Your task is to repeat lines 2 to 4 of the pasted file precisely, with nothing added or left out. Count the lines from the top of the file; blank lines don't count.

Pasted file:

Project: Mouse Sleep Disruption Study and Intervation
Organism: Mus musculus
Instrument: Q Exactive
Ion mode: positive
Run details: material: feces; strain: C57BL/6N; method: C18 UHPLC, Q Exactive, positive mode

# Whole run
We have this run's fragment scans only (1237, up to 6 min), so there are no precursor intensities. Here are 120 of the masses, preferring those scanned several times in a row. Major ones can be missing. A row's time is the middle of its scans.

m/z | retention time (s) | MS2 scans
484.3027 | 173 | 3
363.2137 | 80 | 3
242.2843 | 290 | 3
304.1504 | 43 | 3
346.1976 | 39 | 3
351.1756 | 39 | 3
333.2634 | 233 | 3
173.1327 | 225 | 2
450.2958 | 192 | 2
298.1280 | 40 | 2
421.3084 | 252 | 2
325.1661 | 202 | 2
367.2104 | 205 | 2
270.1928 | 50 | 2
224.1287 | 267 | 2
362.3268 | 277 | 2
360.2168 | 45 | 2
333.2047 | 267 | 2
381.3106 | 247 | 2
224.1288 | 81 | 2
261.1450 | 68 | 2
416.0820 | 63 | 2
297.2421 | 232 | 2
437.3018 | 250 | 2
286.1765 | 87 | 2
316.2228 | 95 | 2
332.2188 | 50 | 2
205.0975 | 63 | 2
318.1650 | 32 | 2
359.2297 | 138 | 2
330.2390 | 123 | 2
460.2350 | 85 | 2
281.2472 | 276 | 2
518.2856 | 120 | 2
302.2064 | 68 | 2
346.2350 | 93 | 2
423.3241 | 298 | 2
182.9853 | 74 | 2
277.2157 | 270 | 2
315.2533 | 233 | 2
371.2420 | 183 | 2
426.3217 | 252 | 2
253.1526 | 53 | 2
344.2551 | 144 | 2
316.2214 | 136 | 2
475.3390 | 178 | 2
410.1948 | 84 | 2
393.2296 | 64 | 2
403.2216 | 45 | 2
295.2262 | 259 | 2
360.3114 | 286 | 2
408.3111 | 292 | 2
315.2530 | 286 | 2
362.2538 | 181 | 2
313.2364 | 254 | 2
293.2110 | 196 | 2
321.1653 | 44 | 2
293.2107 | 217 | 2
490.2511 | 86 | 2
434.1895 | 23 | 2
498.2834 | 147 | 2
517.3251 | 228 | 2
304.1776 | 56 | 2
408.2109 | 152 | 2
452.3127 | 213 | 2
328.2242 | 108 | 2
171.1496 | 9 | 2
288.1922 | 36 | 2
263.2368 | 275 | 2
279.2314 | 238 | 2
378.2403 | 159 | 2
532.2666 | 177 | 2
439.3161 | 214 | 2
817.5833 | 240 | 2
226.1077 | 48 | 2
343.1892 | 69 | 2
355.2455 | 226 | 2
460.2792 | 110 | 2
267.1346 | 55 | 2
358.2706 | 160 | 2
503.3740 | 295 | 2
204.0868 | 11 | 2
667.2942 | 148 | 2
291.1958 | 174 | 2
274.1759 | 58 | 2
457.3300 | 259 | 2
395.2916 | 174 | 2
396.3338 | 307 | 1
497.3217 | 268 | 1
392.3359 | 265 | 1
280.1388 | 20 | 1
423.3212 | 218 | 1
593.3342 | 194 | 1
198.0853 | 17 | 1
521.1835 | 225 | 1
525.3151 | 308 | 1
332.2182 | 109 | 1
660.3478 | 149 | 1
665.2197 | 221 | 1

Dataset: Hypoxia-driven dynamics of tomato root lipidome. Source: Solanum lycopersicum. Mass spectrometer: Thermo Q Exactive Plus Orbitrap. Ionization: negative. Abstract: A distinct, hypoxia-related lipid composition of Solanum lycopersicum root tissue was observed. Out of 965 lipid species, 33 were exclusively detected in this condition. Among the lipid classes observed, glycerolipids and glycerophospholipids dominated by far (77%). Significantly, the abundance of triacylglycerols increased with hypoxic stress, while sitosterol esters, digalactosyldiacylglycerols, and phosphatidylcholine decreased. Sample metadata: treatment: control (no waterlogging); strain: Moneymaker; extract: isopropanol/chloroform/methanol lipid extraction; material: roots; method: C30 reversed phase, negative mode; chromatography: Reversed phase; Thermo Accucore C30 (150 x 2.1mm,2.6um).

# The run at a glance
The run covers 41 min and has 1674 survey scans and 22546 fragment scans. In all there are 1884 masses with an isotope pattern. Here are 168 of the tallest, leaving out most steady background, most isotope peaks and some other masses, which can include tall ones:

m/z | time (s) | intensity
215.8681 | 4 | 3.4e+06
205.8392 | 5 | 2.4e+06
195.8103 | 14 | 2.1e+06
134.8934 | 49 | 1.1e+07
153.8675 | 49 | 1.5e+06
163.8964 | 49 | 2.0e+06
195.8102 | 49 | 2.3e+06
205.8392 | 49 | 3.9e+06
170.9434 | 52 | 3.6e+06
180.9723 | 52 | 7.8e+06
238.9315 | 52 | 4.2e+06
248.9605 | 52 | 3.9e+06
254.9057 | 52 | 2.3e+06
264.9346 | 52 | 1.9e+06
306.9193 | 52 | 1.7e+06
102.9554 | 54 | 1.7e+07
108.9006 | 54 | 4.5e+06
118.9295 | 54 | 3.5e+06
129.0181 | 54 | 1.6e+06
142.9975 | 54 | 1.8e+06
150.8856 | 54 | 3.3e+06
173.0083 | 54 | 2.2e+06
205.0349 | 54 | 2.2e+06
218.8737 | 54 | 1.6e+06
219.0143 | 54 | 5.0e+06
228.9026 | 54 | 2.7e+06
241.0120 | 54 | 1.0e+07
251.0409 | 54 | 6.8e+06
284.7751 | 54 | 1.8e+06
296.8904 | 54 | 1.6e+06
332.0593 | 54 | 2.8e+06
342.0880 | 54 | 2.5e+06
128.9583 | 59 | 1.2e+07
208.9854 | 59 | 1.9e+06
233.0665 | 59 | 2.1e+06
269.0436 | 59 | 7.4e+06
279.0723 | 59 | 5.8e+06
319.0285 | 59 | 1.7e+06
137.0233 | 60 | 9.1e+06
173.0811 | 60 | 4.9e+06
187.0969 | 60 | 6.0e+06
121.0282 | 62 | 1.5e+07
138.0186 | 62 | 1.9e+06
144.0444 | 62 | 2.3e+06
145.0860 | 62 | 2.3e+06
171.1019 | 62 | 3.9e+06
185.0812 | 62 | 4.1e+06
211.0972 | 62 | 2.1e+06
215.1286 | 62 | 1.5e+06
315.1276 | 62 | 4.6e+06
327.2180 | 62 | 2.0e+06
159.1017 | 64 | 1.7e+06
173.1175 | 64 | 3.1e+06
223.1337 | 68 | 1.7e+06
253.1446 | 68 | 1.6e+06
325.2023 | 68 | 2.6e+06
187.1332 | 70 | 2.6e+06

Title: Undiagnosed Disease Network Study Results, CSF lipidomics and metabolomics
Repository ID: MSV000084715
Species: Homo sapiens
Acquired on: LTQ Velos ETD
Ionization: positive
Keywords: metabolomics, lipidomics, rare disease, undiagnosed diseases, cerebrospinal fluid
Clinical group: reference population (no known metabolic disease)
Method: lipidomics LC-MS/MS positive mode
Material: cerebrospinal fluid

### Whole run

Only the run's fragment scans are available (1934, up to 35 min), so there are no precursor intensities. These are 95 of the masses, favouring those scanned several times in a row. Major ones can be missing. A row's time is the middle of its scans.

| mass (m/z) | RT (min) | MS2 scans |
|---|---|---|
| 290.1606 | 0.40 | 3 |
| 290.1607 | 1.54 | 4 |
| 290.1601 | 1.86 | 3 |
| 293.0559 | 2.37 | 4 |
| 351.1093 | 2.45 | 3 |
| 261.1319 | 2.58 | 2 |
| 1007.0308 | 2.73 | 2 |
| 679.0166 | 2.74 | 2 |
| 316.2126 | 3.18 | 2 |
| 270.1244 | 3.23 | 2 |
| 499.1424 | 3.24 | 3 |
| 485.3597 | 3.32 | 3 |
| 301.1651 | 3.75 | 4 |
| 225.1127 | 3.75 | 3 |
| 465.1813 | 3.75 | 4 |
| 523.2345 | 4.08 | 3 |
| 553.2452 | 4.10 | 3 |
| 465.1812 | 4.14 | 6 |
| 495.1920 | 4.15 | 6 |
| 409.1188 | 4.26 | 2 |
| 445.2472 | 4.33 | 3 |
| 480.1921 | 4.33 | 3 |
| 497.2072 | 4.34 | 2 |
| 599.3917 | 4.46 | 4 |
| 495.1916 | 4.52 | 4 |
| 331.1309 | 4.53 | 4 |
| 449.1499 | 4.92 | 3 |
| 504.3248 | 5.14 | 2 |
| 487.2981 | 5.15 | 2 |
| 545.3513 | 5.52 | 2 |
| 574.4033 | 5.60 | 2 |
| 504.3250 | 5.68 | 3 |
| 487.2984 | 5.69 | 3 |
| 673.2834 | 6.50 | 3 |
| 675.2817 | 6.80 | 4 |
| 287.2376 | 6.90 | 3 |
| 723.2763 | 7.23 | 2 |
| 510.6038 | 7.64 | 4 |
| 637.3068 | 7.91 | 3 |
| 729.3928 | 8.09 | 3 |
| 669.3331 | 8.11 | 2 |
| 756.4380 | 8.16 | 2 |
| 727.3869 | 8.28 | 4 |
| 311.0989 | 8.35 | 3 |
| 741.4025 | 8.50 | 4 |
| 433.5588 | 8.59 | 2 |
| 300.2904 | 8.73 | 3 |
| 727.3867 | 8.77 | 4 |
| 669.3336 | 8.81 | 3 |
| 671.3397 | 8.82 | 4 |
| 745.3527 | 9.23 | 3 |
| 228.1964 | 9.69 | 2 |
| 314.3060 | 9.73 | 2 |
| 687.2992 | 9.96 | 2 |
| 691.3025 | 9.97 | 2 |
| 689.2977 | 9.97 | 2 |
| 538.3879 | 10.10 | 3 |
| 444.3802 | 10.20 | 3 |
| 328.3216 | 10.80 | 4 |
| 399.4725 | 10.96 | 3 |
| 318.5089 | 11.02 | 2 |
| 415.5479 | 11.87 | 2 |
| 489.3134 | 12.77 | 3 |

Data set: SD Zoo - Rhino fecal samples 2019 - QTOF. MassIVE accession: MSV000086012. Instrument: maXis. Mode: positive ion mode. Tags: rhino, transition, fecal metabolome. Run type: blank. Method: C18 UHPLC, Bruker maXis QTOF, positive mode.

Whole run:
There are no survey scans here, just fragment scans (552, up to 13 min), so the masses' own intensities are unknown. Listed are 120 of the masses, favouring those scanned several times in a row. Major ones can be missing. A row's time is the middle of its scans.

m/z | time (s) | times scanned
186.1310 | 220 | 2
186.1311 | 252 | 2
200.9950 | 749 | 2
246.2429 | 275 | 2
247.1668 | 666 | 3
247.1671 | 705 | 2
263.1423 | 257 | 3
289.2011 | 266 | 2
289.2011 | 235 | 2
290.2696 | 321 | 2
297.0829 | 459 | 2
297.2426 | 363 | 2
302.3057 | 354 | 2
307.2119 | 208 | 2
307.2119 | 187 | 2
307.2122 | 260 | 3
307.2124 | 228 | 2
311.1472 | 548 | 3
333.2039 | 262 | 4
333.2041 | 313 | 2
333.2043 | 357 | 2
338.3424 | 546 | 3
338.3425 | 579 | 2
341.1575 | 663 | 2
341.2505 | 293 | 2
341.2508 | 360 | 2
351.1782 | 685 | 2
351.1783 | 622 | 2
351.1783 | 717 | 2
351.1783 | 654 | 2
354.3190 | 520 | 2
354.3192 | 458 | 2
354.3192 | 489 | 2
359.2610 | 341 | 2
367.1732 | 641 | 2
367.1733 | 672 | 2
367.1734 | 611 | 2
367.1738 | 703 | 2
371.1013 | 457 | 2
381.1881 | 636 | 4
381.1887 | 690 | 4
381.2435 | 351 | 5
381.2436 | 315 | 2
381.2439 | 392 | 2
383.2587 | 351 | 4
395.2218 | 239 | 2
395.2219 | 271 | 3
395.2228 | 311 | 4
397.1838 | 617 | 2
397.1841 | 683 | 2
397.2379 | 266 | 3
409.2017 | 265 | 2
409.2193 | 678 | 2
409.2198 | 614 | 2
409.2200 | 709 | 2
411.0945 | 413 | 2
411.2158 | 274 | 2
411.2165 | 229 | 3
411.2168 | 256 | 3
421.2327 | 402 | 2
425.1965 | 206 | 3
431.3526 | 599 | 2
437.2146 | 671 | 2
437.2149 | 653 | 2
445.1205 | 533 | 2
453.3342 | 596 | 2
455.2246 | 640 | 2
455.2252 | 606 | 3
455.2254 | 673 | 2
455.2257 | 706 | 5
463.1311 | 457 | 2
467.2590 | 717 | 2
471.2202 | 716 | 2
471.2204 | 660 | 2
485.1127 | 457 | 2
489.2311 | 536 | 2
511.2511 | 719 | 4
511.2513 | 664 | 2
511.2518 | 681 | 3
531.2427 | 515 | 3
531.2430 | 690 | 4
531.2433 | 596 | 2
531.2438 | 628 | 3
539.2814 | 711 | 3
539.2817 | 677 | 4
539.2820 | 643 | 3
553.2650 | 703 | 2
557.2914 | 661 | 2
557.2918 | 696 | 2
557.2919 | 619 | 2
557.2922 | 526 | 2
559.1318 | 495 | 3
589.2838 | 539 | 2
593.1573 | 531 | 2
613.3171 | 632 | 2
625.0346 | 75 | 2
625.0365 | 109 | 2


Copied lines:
Organism: Mus musculus
Instrument: Q Exactive
Ion mode: positive